Ottawa airport has its busiest day since March 2020 as travel restrictions start to ease
It's the news many have been waiting for—a sign that things are slowly but surely getting back to normal.
Fully vaccinated Canadians, permanent residents and international students can now travel internationally without having to quarantine in a hotel or isolate for 14 days upon their return, but they'll have to show proof of a negative PCR test before departure, take another one on arrival, and wait for the results at home.
"Once we got the second vaccination, we got excited then we waited for Germans to open the border," said Veena Sharma, who is headed to Berlin with her husband Rajinder to see their grandchildren. "It feels really good when you hear clear, clear, clear."
While travel is starting to ramp up, not much has changed yet at the Ottawa airport. All international flights are still being directed to Montreal, Toronto, Calgary and Vancouver.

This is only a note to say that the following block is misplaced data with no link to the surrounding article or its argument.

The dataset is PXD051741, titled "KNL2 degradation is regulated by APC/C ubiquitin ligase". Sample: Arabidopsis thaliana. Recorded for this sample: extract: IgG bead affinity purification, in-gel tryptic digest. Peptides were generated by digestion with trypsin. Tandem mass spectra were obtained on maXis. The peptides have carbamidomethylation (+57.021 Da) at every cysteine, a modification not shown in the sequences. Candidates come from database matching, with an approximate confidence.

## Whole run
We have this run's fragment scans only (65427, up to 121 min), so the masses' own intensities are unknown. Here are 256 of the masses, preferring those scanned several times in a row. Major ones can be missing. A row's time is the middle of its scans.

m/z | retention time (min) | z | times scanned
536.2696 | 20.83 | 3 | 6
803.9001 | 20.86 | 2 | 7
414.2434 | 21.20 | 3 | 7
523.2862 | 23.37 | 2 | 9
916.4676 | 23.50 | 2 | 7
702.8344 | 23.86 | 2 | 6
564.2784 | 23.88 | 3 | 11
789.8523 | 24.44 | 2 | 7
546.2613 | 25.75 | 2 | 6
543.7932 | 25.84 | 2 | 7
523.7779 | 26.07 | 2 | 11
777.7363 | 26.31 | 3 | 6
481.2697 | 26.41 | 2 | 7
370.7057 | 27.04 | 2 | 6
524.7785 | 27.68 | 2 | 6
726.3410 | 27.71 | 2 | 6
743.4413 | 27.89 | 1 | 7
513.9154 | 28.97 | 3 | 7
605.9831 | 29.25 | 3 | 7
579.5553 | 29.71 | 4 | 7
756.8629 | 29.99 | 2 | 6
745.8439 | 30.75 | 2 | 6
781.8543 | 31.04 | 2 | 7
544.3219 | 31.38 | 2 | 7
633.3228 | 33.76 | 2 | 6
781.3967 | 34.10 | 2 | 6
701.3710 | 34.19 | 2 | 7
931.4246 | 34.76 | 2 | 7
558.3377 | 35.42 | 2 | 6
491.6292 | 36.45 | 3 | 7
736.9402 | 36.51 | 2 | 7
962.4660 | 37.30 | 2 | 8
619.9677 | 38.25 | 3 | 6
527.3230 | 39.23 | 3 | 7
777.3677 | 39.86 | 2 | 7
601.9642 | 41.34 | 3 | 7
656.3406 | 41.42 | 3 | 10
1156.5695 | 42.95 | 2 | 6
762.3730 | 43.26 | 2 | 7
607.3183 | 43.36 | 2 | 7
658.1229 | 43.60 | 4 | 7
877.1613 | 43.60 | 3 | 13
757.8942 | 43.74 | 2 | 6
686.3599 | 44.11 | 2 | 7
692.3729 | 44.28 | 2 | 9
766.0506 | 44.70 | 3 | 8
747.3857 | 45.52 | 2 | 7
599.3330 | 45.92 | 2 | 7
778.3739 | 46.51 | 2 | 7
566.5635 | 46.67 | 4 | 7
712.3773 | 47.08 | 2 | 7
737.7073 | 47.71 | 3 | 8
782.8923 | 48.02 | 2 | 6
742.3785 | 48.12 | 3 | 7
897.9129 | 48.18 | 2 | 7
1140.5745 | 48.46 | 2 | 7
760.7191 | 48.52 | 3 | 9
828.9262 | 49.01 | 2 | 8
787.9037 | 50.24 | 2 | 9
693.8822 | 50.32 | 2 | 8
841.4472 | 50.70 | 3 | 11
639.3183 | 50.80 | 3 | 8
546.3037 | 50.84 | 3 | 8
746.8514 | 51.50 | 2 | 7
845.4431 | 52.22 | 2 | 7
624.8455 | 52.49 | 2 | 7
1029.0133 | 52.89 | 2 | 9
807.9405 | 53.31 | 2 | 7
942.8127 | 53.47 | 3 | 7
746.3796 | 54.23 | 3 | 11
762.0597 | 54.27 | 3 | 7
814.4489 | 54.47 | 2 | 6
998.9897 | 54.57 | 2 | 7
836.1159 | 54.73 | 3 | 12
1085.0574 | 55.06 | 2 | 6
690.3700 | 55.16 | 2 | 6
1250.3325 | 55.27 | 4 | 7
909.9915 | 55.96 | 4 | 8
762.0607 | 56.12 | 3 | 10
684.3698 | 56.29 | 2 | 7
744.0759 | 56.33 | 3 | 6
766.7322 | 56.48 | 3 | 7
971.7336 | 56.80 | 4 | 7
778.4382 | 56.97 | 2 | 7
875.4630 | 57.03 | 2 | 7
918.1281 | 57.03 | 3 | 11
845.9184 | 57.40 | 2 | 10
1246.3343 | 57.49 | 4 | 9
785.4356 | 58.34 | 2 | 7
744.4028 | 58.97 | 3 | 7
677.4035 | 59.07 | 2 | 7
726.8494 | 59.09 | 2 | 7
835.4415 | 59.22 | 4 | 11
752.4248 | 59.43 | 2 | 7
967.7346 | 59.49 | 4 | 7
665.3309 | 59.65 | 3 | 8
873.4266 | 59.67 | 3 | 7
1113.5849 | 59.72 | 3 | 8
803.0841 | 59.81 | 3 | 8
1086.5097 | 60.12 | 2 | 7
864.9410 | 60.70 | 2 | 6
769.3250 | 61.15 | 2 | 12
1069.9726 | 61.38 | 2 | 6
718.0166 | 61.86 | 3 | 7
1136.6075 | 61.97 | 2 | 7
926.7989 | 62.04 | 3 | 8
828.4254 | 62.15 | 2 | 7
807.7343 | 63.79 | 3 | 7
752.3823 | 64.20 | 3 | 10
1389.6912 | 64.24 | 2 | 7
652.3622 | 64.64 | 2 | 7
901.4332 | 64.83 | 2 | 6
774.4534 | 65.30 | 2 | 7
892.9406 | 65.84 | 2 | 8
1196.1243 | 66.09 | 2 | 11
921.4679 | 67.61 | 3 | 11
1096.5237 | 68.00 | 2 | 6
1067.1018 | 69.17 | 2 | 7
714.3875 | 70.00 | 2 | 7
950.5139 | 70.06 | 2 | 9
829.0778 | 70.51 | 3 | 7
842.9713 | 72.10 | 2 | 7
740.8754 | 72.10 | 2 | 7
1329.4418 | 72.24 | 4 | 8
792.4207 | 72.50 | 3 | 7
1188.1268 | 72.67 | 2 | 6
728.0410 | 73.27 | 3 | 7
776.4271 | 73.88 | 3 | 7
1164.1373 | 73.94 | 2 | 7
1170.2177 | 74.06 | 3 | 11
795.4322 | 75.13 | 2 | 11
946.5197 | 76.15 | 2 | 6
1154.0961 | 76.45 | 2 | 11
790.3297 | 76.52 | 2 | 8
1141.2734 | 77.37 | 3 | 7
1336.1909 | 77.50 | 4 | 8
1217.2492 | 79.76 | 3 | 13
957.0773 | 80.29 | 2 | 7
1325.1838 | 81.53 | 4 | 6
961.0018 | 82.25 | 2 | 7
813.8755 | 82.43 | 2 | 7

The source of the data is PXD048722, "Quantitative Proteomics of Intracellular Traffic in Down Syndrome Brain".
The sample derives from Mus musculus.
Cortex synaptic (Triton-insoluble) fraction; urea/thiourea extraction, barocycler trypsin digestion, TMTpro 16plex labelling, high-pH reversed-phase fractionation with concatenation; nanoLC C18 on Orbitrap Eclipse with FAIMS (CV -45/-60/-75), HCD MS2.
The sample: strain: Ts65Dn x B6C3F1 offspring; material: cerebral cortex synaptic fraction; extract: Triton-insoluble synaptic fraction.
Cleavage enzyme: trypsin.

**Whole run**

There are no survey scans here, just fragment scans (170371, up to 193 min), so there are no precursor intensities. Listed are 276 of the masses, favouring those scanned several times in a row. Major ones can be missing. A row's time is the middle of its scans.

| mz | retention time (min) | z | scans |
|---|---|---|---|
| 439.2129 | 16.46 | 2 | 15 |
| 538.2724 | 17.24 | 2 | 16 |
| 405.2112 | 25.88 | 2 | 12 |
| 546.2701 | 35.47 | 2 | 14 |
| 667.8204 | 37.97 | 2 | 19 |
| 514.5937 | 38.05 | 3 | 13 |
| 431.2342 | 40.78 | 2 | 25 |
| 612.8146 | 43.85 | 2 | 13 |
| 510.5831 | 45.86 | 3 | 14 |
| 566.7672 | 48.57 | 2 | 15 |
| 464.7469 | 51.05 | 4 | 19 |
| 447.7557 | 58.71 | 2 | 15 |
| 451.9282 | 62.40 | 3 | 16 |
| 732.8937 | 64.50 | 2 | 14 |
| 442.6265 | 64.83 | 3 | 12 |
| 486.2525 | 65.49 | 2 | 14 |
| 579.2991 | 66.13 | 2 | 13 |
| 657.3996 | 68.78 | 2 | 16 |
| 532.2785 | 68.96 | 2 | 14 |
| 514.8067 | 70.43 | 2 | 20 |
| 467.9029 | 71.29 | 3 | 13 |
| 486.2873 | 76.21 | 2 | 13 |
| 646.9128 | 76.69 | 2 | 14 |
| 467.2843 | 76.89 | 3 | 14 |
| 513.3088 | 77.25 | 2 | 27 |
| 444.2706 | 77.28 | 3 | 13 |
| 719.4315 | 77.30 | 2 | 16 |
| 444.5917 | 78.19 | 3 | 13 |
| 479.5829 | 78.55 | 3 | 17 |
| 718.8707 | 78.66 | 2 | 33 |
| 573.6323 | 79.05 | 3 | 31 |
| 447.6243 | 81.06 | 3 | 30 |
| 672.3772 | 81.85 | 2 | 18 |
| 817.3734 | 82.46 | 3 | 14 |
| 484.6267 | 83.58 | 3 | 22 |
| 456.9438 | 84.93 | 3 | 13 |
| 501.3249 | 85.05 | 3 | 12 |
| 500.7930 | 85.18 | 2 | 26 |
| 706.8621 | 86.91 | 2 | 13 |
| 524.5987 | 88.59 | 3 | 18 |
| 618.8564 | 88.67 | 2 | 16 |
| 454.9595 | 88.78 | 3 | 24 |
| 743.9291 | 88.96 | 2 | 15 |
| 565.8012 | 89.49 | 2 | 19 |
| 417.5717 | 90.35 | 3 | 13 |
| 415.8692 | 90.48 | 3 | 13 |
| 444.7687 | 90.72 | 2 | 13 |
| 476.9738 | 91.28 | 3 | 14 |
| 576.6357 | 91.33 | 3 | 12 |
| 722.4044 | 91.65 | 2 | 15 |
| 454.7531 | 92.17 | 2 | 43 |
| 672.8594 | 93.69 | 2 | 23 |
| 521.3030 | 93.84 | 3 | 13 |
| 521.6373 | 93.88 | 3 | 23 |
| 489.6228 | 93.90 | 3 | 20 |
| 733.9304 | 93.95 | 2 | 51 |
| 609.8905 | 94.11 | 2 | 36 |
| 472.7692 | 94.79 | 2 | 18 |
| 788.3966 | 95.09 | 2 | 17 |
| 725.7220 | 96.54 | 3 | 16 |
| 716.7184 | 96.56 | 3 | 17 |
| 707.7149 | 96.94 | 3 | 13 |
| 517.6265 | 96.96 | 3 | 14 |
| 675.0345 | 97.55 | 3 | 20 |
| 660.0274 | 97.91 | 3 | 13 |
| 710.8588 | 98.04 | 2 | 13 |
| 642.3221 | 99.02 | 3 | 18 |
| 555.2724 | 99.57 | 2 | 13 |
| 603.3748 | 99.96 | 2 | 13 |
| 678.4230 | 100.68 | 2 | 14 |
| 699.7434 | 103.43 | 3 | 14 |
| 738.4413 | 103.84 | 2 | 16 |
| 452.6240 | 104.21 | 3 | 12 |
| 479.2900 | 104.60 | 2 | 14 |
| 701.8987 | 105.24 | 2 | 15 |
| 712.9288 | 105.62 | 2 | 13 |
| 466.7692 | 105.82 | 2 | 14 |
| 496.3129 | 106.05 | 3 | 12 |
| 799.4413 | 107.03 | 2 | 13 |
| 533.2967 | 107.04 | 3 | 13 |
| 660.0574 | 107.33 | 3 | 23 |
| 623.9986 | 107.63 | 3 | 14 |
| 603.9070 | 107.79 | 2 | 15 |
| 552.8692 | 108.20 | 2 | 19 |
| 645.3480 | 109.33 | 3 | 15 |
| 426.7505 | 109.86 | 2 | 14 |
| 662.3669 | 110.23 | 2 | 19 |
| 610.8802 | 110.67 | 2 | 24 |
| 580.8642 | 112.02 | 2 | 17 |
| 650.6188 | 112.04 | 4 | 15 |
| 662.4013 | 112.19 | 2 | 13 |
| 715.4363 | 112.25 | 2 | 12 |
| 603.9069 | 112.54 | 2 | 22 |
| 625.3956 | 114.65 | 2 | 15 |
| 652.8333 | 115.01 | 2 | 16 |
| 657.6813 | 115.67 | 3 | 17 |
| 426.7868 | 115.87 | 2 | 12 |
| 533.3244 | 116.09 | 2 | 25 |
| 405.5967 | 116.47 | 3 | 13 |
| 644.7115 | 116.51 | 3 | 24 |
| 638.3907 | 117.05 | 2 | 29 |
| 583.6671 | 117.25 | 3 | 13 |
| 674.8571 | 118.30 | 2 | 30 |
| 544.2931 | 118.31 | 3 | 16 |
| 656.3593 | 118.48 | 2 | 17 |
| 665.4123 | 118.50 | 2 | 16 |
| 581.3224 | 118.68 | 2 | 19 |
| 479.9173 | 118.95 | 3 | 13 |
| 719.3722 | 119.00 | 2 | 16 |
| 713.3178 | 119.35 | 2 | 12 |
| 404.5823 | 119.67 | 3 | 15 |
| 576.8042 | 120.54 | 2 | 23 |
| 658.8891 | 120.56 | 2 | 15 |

"We don't receive directly international passengers, but were getting an increase in passenger volumes," said Mark Laroche, president and CEO of the Ottawa International Airport Authority. He added that Monday was the busiest day at the airport since March 2020, with 1,700 passengers—the majority of those were domestic flights.
"We'd like it to be faster but we understand travel restrictions have to be removed slowly and prudently," he said.
Non-essential travel restrictions remain in place. Canada Border Services Agency warns travellers will still be prohibited from entering the country if they were not eligible to travel before Monday.
Ottawa resident Rami Henry is patiently waiting to visit his father and brother in Egypt. He was scheduled to go in March 2020, but COVID-19 delayed those plans.
Since children under 12, like his daughter, aren't eligible for a vaccine yet and aren't exempt from the quarantine rules, he may go alone later this year.
"She's a huge risk, especially with the delta variant. I wouldn't be comfortable with her travelling anywhere until she gets some sort of first dose," he said.
Meanwhile, the Ottawa International Airport Authority hopes to see things back in full swing by September, if not sooner, so that Canadians can travel freely.
"People are making their reservations already so there is a pent-up demand, so we're hopeful that it's coming soon," Laroche said.